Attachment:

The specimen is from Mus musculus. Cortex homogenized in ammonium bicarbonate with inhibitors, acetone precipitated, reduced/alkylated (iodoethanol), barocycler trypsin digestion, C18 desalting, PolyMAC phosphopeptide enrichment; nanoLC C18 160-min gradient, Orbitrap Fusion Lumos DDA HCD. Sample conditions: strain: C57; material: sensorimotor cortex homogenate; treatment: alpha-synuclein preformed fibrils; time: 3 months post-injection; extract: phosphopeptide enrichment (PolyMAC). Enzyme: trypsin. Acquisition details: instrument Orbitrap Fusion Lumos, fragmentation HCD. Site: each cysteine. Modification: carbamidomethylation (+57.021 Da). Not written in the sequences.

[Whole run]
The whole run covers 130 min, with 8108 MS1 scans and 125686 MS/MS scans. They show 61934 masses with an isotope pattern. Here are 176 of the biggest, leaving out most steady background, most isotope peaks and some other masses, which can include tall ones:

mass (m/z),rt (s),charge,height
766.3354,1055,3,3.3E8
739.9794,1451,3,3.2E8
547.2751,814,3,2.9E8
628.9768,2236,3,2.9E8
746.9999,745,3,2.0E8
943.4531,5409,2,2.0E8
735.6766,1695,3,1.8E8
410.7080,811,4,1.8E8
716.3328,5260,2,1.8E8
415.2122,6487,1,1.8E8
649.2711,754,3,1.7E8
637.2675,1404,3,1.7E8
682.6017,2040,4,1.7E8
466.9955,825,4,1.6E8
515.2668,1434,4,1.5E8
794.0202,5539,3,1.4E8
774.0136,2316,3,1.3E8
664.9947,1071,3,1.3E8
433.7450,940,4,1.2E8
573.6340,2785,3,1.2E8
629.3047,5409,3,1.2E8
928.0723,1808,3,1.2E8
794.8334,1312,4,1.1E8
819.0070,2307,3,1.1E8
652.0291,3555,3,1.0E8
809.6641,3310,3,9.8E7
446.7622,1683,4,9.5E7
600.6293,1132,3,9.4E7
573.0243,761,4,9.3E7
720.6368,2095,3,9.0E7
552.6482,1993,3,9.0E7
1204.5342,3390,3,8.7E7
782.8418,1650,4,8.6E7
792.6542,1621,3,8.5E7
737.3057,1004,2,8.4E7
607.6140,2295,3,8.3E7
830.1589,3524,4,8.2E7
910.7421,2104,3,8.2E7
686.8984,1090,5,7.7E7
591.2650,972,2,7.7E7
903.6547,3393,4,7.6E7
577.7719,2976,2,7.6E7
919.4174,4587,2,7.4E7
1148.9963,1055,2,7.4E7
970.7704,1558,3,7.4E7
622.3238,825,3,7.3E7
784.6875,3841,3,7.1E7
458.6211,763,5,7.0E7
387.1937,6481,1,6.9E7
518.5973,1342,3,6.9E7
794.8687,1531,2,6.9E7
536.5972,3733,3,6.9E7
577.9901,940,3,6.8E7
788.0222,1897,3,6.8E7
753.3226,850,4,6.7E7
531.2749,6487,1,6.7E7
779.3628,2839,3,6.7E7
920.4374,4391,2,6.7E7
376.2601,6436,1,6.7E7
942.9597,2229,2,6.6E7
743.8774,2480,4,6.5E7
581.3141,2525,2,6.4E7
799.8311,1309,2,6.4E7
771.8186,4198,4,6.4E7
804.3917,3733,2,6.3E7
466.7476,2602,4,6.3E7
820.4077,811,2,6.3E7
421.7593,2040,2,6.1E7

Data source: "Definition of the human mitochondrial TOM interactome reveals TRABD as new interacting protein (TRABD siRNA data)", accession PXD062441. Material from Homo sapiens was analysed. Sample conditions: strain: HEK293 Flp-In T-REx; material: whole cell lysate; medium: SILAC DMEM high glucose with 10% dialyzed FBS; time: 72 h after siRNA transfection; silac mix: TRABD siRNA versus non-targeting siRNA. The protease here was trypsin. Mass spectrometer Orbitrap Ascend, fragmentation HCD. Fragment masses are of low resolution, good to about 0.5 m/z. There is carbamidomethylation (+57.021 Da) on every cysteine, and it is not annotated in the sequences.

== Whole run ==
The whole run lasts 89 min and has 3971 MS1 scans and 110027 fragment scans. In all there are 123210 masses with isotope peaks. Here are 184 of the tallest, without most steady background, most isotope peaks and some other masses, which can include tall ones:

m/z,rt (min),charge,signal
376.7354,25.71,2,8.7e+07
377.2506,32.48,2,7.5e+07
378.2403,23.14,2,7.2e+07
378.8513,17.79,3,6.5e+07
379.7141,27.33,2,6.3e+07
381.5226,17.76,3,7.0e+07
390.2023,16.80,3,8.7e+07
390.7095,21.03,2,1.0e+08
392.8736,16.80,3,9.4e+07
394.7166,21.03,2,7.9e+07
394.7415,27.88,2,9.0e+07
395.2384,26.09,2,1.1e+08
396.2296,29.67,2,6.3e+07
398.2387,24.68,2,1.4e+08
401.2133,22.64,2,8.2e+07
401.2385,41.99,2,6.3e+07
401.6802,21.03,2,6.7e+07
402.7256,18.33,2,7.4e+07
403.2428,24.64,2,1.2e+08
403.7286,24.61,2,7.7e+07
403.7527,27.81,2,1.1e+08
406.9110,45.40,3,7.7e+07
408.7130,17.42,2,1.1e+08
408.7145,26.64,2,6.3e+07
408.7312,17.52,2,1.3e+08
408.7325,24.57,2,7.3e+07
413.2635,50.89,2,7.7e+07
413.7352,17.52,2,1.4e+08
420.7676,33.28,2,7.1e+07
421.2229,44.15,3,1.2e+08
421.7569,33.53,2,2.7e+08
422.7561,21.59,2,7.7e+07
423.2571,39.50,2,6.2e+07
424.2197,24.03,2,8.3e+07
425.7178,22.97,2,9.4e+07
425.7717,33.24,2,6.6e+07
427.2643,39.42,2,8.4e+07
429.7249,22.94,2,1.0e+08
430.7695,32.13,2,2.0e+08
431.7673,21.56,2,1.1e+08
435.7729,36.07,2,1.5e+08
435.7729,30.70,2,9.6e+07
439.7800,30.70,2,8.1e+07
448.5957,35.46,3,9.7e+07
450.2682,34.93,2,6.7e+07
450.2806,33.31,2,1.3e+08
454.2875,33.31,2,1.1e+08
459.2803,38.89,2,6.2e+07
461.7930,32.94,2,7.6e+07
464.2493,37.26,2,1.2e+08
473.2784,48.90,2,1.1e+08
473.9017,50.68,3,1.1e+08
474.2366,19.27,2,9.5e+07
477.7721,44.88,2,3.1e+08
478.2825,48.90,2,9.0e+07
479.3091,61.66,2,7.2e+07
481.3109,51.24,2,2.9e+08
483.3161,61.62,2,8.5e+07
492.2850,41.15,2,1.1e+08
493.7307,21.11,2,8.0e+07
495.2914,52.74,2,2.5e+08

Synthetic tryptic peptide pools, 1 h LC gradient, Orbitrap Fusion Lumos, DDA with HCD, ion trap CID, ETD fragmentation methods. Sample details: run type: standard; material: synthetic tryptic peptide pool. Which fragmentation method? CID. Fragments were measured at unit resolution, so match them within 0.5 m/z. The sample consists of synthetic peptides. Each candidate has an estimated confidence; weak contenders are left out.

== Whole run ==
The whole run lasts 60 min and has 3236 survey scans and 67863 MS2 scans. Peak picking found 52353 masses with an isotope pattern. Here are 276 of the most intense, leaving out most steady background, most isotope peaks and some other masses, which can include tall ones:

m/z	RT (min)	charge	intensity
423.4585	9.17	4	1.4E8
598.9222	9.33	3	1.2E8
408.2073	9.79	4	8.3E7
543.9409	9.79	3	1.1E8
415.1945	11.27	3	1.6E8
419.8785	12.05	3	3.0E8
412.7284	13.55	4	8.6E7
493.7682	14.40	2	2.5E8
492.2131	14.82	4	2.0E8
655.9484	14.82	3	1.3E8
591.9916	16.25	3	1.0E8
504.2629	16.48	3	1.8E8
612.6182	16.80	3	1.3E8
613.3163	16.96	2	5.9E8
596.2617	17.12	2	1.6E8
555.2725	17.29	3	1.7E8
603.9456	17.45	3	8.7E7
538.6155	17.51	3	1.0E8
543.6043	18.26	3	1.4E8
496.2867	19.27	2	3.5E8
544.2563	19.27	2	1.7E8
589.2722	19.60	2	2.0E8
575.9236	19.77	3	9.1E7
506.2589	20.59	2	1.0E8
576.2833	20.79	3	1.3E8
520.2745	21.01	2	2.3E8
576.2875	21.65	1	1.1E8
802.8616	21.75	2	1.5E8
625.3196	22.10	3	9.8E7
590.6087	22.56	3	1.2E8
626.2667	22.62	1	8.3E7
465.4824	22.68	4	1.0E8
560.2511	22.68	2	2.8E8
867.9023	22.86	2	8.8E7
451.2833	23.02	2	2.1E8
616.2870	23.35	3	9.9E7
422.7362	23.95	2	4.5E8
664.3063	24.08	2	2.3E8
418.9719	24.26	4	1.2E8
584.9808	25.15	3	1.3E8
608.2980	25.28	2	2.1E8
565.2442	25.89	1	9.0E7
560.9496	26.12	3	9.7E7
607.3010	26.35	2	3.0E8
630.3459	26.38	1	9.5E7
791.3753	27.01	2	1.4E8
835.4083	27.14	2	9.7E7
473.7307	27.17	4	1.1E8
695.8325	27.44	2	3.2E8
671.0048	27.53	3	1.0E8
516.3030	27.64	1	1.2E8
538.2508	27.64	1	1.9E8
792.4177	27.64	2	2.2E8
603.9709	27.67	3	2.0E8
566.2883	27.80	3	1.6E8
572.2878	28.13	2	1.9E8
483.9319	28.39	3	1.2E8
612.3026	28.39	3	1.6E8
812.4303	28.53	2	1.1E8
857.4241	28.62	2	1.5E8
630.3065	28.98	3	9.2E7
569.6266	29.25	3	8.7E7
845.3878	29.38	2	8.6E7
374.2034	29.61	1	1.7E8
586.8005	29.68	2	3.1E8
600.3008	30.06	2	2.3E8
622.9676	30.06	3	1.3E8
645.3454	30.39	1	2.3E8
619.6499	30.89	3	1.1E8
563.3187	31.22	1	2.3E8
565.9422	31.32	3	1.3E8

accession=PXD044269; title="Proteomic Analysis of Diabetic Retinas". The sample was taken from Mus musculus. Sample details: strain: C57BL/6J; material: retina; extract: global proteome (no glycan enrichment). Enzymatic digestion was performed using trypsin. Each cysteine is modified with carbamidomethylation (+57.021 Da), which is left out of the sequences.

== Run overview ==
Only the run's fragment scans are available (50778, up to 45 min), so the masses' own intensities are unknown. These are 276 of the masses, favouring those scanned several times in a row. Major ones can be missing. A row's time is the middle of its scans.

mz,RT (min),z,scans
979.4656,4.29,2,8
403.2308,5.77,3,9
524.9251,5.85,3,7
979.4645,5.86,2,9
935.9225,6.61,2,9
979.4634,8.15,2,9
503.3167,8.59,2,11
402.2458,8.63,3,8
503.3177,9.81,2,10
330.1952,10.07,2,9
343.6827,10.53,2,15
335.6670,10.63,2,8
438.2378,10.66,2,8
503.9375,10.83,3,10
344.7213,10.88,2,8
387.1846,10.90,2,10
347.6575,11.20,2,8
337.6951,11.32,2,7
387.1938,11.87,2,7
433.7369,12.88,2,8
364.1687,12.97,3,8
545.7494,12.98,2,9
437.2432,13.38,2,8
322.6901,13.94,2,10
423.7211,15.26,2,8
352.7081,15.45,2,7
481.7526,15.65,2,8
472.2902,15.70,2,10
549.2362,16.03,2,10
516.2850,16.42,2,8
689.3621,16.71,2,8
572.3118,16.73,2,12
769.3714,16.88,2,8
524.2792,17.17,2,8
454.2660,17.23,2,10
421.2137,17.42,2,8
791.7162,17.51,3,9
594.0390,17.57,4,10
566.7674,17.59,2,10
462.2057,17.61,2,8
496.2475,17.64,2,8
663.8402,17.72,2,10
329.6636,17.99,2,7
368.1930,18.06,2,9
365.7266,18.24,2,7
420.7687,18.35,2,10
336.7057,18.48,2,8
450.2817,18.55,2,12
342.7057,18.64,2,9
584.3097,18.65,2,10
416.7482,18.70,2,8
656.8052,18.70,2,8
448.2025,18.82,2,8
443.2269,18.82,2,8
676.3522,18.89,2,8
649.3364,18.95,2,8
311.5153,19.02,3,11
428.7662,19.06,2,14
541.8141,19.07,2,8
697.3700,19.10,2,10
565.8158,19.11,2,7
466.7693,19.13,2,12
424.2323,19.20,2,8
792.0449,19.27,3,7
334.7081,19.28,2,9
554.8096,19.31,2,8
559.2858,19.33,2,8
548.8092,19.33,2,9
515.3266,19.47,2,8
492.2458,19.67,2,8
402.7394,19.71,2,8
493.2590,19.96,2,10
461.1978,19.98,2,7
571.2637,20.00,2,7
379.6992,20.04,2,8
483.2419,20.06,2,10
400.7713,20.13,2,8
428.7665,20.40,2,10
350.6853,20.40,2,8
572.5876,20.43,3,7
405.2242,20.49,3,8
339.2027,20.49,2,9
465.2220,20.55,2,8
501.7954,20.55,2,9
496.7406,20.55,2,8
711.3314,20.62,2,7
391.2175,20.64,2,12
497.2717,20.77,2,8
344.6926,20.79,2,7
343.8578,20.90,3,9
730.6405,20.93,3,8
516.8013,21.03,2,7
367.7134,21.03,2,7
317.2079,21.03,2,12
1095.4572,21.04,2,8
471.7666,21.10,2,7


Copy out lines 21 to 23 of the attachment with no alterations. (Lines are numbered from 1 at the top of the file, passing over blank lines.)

774.0136,2316,3,1.3E8
664.9947,1071,3,1.3E8
433.7450,940,4,1.2E8